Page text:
Erik: (puts the sammie slips in the thing) These are *really* for the Secret Service, so be careful!
Abby: What do you think I'm going to do, put bombs in them?

Ellie: Look at Erik, trying to impress the cool kids.
Ellie: Here is another slip that goes with them. (On the bottom it says HOLD THE BOMBS). Wait, did that actually go with the other sandwiches?!

3) Now, see, I was sort of ignoring the whole Secret Service thing in general, cuz well, they're just people, people. But the second group of them gave us a SS badge, which Erik said is "the coolest thing ever!" (direct quote, no joke). Nick's response was more accurate, I think: "Does anyone else think it's weird they just walk around with extra badges in their pockets?"
But I guess the point of kissing their butts was that they're part of the prez's posse, and then if Obama did actually stop by PITS that would be great press.

There are a number of flaws in this whole thing:
a) We don't really need great press, we have way too many customers as it is, and if we get more and people have to wait LONGER than 30 minutes for their sandwiches the bad press is going to cancel out the good press.
b) I don't think the Secret Service really talk to the prez that much. They just stand in front of bullets and all that.
c) You know who DOES talk to the prez pretty often? The cutest baby in the whole wide world. You know who knows her? Me. She comes into PITS with her parents, who I guess also probably talk to the prez a lot, what with being the campaign manager and all. But, I'm just saying, if Viv thinks the PIE SKY! scones are pretty good, I think that's got a better chance of making it to Obama's ear. Although, it might get sandwiched between other important information like the fact that her PINK sweatshirt has a P on it for Phillies, and her aqua is red and she likes to pick out her own hair bows. (It's almost worth the early shift for the chance to hang out with her for ten minutes.)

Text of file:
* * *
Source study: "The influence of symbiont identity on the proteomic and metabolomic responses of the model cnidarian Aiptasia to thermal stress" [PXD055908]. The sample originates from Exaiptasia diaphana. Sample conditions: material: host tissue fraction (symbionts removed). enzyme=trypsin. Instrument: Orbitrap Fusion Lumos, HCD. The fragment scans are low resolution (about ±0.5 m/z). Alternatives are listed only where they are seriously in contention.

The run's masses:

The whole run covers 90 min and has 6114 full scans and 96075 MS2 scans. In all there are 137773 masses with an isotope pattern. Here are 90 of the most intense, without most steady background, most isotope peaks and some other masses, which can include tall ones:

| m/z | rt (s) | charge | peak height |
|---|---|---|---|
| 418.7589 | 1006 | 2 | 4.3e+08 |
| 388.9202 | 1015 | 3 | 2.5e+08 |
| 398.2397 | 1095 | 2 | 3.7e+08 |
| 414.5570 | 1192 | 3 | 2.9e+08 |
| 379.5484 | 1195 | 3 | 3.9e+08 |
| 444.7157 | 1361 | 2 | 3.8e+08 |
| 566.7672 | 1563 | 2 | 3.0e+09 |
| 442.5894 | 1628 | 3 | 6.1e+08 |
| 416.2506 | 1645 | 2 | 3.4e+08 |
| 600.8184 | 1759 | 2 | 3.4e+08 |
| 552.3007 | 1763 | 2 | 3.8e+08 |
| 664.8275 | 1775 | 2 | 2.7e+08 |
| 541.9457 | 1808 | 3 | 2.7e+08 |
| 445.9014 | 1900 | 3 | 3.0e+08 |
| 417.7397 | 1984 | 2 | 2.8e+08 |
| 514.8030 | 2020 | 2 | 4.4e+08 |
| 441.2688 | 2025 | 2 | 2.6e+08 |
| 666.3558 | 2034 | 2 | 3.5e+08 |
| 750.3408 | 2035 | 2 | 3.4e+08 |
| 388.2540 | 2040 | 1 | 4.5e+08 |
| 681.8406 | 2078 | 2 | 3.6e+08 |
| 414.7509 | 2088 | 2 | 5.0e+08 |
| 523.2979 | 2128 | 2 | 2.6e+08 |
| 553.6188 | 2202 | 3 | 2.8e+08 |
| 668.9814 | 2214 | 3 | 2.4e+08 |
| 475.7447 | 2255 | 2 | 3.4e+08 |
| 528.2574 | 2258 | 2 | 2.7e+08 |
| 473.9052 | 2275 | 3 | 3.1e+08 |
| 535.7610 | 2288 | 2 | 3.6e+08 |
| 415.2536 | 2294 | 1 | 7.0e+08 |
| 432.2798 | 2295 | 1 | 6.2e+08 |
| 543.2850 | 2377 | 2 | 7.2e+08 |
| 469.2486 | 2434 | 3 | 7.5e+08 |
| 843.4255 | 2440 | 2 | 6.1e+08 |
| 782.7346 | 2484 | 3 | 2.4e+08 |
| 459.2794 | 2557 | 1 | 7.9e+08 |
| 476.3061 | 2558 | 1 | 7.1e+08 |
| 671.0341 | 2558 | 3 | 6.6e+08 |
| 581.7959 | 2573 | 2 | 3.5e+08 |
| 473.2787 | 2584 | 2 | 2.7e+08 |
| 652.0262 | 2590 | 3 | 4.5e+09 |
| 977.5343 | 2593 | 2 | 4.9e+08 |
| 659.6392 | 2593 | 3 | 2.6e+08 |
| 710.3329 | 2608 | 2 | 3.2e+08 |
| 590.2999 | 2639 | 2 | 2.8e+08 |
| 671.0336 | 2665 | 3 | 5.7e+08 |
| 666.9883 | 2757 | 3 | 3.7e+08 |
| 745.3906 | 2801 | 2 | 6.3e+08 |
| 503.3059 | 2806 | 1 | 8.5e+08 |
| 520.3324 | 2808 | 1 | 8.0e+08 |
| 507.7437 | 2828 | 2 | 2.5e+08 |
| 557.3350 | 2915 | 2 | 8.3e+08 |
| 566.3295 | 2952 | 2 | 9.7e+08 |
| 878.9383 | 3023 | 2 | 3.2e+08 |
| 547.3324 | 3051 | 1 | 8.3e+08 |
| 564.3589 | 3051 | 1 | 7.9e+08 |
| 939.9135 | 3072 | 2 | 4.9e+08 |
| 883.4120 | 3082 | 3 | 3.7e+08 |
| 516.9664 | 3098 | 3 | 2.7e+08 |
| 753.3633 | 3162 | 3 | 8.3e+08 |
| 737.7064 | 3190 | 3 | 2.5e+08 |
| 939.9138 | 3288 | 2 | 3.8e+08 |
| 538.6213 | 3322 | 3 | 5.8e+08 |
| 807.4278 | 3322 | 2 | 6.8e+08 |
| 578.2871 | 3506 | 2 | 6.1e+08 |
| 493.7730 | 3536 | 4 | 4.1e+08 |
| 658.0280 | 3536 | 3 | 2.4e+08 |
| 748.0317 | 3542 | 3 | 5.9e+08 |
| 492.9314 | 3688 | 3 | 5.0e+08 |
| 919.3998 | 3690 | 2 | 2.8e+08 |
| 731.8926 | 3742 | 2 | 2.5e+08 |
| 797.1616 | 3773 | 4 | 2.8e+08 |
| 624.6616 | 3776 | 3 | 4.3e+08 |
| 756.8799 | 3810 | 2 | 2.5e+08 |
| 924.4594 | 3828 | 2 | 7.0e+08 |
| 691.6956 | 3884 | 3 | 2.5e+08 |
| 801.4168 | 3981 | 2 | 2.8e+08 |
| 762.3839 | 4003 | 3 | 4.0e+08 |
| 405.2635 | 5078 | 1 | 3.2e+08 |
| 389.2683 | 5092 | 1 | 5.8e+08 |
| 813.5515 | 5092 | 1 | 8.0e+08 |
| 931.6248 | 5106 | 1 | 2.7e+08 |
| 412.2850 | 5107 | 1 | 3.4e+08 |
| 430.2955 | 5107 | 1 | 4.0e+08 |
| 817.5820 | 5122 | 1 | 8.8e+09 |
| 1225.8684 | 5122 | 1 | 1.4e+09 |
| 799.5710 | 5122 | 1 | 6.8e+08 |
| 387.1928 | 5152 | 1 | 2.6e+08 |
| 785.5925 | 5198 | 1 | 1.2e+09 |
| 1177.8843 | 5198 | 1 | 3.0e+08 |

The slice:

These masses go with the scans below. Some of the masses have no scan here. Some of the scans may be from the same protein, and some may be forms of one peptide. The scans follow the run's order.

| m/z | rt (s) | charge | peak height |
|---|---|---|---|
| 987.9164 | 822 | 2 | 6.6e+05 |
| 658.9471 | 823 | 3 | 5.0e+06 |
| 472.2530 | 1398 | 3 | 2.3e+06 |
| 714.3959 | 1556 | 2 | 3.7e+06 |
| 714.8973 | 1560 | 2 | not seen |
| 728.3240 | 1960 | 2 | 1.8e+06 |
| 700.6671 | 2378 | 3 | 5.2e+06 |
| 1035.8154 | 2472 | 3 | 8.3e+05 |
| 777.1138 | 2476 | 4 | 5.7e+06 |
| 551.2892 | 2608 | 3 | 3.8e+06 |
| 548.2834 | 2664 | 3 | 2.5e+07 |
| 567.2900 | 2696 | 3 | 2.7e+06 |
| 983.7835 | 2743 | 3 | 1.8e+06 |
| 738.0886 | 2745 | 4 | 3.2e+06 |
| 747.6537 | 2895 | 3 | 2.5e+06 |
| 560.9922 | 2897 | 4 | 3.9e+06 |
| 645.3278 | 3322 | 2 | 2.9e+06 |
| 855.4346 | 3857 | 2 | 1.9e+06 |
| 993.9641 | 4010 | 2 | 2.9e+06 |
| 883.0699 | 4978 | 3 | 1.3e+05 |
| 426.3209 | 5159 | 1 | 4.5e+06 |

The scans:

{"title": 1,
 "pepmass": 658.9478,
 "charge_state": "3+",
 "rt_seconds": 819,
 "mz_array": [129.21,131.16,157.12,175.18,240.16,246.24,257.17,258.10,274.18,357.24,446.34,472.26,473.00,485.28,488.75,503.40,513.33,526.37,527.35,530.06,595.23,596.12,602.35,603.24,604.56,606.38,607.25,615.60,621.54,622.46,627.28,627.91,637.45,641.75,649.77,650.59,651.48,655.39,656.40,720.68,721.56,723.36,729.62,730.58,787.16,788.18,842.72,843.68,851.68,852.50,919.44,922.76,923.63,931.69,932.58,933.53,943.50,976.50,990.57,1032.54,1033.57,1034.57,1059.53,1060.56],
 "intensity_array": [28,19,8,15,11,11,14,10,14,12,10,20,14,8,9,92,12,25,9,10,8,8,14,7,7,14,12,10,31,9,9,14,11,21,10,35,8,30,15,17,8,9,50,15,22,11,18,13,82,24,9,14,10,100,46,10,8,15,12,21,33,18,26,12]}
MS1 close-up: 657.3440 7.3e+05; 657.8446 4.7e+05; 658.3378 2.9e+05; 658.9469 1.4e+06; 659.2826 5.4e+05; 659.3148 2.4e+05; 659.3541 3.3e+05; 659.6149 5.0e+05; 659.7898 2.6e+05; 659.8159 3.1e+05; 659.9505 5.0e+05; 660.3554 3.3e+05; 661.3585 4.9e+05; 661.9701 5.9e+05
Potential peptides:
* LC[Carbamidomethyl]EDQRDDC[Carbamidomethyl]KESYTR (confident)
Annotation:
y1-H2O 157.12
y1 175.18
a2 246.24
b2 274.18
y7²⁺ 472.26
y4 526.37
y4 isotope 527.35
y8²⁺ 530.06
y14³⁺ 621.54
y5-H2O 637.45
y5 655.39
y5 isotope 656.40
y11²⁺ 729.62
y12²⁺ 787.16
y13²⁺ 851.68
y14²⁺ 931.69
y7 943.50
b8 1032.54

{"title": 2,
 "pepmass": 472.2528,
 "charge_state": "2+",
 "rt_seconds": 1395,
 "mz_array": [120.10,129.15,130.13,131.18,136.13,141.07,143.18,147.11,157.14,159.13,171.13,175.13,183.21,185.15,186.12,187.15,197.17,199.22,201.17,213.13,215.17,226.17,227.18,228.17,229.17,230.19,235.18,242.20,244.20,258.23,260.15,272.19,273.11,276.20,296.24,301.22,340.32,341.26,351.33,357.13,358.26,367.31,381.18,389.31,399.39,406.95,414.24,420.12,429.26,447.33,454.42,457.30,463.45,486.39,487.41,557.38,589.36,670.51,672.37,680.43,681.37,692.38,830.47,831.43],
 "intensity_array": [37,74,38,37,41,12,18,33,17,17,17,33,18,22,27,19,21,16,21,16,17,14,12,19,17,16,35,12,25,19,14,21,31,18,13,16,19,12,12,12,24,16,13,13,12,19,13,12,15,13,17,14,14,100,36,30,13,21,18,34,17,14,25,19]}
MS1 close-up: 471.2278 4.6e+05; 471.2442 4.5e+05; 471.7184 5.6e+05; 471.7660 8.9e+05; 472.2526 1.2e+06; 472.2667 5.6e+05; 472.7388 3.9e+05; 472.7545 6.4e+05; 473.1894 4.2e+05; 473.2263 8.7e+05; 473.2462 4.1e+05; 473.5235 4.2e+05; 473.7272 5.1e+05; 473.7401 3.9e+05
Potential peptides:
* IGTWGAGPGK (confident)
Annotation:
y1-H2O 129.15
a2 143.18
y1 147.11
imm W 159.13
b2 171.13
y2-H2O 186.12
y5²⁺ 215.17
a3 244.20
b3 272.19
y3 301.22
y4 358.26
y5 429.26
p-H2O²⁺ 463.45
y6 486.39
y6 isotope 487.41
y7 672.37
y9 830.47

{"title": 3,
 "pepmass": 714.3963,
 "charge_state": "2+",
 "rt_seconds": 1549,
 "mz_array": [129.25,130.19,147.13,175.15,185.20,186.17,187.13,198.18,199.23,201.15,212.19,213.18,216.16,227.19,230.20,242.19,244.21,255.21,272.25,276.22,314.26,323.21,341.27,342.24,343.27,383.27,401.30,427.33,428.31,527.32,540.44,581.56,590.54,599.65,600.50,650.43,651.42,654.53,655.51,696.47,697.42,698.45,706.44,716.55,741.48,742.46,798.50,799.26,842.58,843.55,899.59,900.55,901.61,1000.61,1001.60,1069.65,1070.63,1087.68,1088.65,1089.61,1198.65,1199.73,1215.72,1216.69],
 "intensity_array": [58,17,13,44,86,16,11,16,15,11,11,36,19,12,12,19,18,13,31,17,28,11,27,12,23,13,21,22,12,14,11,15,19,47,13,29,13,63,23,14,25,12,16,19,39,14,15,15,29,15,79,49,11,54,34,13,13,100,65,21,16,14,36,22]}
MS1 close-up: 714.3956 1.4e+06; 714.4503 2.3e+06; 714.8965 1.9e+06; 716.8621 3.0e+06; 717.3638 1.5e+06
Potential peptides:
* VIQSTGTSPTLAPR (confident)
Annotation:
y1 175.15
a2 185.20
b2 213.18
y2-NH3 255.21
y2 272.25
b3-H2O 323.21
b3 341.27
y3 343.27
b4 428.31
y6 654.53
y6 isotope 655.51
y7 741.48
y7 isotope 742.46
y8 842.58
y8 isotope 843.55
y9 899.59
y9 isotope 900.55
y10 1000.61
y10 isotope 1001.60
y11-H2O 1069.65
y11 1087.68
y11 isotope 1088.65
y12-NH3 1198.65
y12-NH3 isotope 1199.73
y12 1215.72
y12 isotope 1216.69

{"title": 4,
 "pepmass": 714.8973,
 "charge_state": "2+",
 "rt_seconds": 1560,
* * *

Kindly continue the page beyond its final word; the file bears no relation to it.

Okay, I think thats it for now. I've got some thoughts on the not-so-secret Service (they had "Secret Service" right on their shirts!) and another week means another onslaught of day shift PITS stories.

your I'm-only-here-for-3 weeks-so-I-don't-care! sister (re:PITS)

Monday, August 16, 2010

run Ella run!

Dear Sister,

You did it!

[PecanMama running in the 80s.]

[Ella running in the 010s.]

Go livers!
your super-proud sister

ps - Since you raised enough money for the ALF to cover three people's entries, I'm going to be on your team next year so I can run, ok?

Wednesday, August 11, 2010

eh ... i'm still alive, i swear

Hi sister,

Ok, so the summer always turns out to be busier than expected. The film festival is over, and was a wonderful experience in that it reminded me why I got out of the business the first time around. No nostalgia on that front anymore. I saw one movie out of the 100 or so we screened that week, but it was a good one, and I'm glad I caught it because it probably won't get the kind of distribution that would bring it to our used-to-be-a-mall-and-is-now-a-couple-of-stores-and-a-Walmart. So anyway, now it's just the normal summer crazy at the bakery, instead of the summer crazy + I-take-on-an-extra-job-for-two-weeks-in-a-field-I-swore-I-wouldn't-ever-return-to crazy. This should mean I make it to the beach at least once in a while. And maybe that I hold up my end of the bargain we made to each blog once a week.